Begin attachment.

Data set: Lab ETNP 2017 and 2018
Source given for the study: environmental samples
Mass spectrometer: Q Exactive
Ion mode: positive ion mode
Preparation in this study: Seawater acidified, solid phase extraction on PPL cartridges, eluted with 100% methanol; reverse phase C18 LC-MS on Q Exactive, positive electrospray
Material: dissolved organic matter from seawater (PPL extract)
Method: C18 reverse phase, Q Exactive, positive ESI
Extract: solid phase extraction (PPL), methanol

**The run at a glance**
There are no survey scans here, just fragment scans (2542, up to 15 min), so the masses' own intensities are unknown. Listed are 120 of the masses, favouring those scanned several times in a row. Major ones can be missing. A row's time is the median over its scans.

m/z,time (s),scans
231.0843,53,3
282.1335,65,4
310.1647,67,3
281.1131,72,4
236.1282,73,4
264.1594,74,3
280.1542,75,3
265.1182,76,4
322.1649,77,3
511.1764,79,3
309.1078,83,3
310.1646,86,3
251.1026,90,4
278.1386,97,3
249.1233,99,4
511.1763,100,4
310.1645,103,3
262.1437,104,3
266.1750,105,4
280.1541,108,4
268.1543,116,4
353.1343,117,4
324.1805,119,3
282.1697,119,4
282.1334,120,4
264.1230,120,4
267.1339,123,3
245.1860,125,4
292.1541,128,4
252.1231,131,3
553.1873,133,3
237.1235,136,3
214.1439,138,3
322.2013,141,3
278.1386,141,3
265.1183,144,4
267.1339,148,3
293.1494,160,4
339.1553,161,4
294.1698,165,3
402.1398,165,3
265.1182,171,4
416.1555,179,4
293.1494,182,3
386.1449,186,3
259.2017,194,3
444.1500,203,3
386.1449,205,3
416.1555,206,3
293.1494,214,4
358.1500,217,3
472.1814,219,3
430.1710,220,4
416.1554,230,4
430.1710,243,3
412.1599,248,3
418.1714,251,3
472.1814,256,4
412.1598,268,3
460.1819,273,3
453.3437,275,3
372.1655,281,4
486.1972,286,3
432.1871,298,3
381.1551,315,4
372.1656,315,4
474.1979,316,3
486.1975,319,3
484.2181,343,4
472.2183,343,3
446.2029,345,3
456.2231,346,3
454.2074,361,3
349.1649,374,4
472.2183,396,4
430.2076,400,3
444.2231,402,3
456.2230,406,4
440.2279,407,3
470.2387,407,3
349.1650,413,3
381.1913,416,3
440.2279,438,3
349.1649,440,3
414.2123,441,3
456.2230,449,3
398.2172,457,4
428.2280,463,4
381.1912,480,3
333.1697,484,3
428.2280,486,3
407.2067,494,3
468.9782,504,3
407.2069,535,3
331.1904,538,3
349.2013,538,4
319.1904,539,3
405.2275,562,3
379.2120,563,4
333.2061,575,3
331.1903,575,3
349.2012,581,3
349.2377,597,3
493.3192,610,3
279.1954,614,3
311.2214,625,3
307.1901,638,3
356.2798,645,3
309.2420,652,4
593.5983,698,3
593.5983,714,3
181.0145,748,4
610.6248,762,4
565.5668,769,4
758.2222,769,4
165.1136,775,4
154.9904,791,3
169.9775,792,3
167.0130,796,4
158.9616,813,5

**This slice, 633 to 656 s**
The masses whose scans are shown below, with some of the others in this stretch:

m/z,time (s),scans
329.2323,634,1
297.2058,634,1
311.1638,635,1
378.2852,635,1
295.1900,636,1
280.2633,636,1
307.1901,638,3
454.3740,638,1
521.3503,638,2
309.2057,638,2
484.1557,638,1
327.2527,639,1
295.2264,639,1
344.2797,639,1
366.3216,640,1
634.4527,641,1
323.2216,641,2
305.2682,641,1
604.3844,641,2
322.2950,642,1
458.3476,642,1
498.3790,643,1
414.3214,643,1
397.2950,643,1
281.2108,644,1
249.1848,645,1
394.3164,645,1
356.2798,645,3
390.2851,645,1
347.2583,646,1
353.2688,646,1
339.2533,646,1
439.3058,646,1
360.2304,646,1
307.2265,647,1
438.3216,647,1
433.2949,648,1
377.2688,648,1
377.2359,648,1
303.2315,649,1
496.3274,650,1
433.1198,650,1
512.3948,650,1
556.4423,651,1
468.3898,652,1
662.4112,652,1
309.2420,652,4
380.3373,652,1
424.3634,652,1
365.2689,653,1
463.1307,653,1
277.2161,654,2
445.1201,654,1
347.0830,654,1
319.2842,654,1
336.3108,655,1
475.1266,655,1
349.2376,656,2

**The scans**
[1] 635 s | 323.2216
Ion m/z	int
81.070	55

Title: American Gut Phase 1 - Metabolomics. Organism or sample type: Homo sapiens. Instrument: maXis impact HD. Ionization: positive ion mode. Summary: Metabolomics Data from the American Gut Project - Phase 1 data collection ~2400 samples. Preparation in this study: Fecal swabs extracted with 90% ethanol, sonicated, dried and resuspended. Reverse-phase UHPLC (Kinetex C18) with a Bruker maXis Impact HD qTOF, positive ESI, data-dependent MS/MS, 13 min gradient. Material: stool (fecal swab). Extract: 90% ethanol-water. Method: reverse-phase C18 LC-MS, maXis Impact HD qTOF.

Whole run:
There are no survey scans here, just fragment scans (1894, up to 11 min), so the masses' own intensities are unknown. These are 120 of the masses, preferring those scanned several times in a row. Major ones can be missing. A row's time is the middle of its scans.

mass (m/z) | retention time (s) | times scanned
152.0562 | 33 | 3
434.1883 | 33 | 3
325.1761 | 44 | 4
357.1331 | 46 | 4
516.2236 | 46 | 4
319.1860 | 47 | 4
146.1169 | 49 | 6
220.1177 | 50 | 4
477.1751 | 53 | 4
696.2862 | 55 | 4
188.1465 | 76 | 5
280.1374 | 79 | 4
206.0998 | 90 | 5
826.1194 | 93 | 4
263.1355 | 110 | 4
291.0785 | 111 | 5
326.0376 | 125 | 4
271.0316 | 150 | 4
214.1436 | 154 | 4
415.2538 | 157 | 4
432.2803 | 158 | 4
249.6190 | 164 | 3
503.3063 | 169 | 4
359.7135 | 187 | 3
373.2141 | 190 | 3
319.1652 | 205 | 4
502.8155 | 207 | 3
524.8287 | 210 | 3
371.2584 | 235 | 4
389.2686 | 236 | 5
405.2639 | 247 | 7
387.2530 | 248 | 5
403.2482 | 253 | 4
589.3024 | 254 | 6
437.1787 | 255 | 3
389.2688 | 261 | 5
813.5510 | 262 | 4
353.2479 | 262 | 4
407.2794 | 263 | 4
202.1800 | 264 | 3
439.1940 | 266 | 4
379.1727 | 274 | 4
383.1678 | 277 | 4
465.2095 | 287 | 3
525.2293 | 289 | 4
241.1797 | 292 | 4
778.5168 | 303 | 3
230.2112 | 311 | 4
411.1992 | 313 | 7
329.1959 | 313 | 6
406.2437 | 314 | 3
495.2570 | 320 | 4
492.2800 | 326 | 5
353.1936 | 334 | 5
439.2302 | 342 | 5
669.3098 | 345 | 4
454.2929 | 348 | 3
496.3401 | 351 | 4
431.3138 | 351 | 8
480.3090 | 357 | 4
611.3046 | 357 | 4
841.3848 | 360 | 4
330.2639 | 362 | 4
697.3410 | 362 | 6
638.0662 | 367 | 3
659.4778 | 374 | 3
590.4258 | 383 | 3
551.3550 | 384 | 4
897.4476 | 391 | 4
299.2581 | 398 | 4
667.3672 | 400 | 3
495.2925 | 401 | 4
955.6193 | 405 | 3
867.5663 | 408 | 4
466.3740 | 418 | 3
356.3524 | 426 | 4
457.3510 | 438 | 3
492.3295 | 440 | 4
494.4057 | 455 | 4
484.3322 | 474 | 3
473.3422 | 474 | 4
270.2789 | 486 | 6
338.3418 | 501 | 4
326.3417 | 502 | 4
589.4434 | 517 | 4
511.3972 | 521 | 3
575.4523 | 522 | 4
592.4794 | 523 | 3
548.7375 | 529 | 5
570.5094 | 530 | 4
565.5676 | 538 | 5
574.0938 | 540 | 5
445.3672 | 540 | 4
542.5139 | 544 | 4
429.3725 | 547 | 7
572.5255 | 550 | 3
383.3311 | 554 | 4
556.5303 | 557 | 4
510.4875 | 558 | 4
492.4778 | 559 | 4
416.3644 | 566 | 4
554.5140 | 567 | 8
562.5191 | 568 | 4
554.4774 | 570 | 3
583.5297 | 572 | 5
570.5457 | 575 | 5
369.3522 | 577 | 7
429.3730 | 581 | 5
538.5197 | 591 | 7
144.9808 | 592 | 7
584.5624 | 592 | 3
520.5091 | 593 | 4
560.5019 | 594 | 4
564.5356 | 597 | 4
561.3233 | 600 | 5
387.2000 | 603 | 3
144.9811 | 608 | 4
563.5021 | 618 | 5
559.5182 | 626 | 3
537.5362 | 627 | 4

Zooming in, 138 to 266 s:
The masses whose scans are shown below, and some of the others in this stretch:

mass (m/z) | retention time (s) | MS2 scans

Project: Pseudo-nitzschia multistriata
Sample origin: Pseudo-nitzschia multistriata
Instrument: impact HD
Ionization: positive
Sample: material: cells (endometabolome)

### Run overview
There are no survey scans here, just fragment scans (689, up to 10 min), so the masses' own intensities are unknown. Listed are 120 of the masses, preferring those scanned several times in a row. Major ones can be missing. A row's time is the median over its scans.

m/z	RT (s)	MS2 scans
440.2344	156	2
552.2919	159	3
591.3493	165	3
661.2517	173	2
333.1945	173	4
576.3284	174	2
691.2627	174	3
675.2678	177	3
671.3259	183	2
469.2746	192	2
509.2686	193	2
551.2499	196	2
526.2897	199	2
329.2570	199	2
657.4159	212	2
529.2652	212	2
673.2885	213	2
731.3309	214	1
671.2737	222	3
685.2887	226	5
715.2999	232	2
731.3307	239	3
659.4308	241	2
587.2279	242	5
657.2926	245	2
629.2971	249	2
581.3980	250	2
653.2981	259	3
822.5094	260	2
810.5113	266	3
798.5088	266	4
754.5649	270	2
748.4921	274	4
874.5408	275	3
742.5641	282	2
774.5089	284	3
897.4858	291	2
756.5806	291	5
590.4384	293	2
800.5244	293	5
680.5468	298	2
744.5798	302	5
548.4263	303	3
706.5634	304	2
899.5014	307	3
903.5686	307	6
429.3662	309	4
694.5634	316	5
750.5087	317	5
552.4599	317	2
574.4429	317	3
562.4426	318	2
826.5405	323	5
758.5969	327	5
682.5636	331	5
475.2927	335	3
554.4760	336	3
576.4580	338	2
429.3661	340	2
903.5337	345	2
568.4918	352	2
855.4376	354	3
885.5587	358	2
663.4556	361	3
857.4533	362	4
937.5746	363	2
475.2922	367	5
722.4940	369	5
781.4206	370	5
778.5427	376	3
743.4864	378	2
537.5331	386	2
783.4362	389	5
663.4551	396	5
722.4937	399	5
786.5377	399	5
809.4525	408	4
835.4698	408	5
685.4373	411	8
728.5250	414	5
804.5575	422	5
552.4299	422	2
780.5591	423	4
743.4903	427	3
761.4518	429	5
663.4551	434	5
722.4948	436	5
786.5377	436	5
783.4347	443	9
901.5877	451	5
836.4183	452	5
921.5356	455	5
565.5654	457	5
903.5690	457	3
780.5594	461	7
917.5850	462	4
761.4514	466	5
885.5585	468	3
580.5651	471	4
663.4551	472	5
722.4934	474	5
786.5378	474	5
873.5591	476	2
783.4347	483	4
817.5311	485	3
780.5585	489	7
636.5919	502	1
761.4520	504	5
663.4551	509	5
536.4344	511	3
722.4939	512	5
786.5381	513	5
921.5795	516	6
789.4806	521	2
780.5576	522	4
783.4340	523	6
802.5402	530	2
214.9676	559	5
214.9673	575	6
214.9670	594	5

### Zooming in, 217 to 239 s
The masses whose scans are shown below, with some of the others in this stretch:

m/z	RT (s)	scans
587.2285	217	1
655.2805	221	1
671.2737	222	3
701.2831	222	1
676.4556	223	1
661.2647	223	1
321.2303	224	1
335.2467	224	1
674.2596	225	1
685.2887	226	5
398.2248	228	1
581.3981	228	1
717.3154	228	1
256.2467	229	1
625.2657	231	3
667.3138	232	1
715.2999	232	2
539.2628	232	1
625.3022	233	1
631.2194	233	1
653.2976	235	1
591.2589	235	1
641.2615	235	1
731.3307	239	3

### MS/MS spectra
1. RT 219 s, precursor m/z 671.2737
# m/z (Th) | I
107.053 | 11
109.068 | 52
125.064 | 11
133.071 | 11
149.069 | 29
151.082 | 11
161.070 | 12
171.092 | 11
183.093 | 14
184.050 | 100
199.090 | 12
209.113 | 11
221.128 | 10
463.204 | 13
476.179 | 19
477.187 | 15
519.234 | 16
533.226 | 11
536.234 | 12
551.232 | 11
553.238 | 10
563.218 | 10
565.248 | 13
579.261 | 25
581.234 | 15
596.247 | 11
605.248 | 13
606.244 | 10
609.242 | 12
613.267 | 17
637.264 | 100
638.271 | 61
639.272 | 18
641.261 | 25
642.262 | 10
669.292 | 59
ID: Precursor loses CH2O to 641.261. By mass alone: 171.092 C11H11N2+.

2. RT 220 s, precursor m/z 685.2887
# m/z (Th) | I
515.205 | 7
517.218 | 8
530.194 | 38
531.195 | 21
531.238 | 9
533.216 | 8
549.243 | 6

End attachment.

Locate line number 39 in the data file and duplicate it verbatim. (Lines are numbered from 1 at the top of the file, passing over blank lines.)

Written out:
245.1860,125,4